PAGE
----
Today I got the 10 francs which were still with M. Peyron. When I go to Arles, I shall have to pay three month's rent for the room where my furniture is, that will be in February. This furniture, I think, will be useful, if not to me, then to some other painter who wants to establish himself in the country. In case I leave, wouldn't it be wiser to send it to Gauguin, who will probably spend more time in Brittany, than to you, who will not have any place to put it? That's another thing we must think of in time.

I think that by giving three heavy old chests to someone, I could get out of paying the rest of the rent and perhaps the packing cost. I paid about 30 francs for them. I will write a note to Gauguin and De Haan to ask if they intend to stay in Brittany, and if they would like me to send the furniture, and then if they would wish me to go there too. I will pledge myself to nothing, only I shall say that most probably I am not staying on here. This week I am going to start on the snow-covered field and Millet's “The First Steps,” in the same size as the others. Then there will be six canvases in a series, and I can tell you, I have put much thought into the disposition of the colours while working on these last three of the “Hours of the Day.”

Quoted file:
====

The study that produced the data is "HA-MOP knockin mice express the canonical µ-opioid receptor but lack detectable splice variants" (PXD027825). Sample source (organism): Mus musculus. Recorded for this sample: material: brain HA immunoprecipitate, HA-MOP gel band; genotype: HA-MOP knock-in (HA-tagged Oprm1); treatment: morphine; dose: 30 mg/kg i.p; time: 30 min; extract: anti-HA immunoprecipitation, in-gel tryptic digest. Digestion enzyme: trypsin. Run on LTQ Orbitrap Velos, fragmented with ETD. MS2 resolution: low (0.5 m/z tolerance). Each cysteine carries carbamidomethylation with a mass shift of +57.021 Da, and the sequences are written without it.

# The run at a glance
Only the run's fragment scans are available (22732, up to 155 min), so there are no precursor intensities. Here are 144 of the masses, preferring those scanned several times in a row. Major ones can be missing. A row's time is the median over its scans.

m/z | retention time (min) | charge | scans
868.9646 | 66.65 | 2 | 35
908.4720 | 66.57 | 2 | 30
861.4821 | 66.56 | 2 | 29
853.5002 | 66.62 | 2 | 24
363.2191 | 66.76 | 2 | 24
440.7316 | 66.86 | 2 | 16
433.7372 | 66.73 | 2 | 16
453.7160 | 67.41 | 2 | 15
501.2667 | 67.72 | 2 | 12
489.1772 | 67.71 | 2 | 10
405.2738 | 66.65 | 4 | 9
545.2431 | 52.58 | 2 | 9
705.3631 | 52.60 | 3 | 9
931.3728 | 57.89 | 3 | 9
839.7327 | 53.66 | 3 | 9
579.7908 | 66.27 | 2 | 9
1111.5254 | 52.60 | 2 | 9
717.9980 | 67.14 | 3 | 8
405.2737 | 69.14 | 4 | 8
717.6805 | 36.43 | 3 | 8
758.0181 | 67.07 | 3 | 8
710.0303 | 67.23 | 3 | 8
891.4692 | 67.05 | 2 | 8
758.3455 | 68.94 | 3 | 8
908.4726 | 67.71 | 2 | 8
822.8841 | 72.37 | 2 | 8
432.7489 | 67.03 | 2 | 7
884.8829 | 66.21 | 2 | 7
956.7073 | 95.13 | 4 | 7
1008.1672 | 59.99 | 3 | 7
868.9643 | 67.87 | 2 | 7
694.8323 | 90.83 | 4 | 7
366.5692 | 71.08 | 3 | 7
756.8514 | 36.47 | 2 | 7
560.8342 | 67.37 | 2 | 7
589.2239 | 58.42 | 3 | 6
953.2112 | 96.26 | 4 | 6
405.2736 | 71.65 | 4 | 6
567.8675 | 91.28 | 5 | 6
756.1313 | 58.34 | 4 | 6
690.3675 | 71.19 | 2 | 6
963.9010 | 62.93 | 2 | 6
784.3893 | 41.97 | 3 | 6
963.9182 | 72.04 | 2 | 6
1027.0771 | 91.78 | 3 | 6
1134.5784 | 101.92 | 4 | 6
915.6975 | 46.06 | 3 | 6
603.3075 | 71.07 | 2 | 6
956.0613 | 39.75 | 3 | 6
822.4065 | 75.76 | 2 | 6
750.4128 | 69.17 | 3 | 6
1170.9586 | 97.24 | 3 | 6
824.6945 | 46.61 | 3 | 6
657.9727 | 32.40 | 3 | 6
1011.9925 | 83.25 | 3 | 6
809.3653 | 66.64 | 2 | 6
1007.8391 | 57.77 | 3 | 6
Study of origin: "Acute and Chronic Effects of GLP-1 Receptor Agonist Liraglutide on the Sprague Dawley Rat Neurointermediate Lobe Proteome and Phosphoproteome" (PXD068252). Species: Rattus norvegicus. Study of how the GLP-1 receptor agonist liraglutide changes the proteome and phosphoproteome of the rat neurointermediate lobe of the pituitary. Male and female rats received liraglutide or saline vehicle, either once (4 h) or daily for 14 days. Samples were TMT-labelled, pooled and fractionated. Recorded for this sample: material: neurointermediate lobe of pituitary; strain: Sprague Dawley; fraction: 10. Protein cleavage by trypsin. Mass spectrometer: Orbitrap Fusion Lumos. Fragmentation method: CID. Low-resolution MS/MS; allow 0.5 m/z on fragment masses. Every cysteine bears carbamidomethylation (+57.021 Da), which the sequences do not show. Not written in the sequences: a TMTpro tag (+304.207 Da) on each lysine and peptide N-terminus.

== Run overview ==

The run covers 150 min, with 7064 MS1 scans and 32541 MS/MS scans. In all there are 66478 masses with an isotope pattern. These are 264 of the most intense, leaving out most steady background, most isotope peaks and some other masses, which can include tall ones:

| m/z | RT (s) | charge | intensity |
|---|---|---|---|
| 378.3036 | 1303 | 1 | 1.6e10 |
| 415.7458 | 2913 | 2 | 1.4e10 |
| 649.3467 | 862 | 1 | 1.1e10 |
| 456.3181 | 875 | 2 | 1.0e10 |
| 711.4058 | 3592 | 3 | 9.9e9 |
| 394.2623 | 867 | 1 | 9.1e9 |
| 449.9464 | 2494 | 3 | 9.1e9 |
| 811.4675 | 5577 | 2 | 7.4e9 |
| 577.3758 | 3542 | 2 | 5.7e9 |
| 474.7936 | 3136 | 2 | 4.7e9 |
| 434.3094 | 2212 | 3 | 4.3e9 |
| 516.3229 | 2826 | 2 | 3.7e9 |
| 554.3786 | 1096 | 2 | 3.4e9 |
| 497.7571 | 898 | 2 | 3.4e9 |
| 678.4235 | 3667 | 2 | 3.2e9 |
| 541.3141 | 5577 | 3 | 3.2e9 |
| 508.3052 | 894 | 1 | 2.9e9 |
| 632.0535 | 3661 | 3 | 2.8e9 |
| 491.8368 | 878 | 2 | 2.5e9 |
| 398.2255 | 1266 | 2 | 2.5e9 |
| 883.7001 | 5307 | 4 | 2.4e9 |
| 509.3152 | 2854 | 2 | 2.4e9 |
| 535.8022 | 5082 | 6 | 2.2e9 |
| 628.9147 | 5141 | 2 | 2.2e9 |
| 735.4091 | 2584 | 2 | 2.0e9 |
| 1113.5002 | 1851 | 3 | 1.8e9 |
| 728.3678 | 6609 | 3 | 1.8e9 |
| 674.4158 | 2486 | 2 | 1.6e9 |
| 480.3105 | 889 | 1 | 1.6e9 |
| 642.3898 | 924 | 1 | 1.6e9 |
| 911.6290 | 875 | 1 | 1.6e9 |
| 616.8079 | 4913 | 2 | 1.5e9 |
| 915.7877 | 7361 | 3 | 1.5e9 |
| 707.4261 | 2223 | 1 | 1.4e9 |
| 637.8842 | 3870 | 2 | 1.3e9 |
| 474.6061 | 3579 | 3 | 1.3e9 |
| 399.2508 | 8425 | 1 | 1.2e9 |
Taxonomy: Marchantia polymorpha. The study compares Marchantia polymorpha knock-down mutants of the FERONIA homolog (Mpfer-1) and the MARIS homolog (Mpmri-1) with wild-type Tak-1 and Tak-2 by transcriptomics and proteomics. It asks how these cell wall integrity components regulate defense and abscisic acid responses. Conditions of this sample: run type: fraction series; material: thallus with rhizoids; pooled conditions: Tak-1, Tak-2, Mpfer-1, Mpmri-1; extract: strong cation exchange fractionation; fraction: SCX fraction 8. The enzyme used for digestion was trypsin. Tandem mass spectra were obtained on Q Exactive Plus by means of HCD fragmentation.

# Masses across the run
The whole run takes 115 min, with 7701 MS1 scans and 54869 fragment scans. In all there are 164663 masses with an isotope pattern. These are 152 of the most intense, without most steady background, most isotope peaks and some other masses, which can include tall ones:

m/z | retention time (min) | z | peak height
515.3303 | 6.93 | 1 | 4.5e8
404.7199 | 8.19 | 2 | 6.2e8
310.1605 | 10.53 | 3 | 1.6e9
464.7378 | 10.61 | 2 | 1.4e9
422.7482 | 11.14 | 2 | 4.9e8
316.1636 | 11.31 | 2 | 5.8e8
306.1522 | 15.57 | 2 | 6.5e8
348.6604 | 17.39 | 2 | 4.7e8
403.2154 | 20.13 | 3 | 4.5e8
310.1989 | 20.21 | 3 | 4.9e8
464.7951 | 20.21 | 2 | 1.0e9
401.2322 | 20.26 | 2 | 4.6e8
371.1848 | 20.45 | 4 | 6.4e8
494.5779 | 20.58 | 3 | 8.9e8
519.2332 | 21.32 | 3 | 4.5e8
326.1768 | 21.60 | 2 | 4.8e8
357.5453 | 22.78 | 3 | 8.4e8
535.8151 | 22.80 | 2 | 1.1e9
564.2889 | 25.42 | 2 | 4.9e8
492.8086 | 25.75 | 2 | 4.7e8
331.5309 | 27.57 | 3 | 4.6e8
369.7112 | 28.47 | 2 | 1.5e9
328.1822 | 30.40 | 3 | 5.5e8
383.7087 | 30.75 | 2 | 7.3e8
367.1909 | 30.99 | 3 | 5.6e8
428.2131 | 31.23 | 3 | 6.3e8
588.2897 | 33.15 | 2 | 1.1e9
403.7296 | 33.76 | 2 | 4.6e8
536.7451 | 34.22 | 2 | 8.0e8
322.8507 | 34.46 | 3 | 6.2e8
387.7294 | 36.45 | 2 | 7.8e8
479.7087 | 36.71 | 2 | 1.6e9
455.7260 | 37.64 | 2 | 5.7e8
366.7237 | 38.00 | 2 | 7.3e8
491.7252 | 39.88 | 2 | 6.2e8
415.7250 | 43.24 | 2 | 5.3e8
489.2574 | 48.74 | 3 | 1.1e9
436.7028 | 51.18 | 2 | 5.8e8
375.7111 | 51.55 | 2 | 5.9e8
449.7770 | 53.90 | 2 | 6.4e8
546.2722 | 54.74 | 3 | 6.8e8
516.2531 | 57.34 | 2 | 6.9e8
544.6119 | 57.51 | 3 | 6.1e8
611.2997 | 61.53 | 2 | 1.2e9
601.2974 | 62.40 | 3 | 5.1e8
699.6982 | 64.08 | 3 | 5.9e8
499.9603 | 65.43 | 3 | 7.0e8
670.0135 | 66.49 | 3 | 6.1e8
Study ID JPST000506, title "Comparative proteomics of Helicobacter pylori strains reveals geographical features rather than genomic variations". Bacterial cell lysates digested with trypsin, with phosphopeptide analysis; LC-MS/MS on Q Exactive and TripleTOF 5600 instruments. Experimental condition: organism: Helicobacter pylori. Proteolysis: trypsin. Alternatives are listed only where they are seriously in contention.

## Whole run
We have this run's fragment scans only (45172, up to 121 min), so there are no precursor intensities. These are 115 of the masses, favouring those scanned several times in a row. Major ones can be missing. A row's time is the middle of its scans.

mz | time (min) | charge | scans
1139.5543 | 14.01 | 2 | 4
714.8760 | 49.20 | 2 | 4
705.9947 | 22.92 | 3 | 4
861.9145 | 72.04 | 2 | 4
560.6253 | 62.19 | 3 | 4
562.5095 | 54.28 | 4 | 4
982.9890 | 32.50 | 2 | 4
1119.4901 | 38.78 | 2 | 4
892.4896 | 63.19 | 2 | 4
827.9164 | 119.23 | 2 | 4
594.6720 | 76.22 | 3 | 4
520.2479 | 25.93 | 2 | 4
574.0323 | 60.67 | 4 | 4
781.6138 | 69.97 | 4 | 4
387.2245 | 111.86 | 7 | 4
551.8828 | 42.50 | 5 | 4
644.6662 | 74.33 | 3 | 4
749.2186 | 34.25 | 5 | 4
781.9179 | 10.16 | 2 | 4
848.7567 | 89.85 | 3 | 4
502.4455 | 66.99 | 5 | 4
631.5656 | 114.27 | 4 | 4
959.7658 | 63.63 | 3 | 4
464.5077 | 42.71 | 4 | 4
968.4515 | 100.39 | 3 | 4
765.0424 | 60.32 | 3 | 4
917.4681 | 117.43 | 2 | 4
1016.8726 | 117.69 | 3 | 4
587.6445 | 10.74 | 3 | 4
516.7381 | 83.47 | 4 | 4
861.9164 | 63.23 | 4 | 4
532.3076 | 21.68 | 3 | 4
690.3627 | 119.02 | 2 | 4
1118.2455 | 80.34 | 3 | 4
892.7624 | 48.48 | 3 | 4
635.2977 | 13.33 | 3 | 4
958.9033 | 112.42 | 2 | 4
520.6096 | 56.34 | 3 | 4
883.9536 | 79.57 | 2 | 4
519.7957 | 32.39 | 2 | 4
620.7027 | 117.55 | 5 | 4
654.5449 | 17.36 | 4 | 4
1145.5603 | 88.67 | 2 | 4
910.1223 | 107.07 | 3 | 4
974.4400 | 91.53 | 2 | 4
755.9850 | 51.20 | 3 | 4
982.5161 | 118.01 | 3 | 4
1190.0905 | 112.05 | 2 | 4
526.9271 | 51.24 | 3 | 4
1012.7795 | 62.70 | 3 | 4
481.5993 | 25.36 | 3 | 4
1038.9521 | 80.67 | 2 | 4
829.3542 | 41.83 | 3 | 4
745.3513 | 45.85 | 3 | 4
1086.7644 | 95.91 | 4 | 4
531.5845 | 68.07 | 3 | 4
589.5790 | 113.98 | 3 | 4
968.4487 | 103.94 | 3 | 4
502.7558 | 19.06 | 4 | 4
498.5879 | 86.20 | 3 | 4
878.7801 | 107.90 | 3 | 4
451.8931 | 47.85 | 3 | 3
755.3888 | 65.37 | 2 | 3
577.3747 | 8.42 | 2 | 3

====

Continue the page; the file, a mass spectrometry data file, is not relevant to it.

You see nowadays there are so many, many people who do not feel they are made for publicity, but who support and reinforce what others do. People who translate books, for example. Or engravers, lithographers. Take Vernier, for instance, and Lerat.

So that means that I do not hesitate to make copies. I should so much like, if I had time to travel, to copy Giotto's work, that painter who would be as modern as Delacroix, if he were not primitive, yet so different from the other primitives. However, I have not seen much of his work, but there is one piece which is comforting.

So what I think I shall do in painting is the “Men Drinking” by Daumier and the “Convict Prison” by Régamey. You will find them among the wood engravings.

For the moment I am busy with the Millets, but this means that I shall not lack things to work on.

So even half locked up, I shall be able to occupy myself for a good while.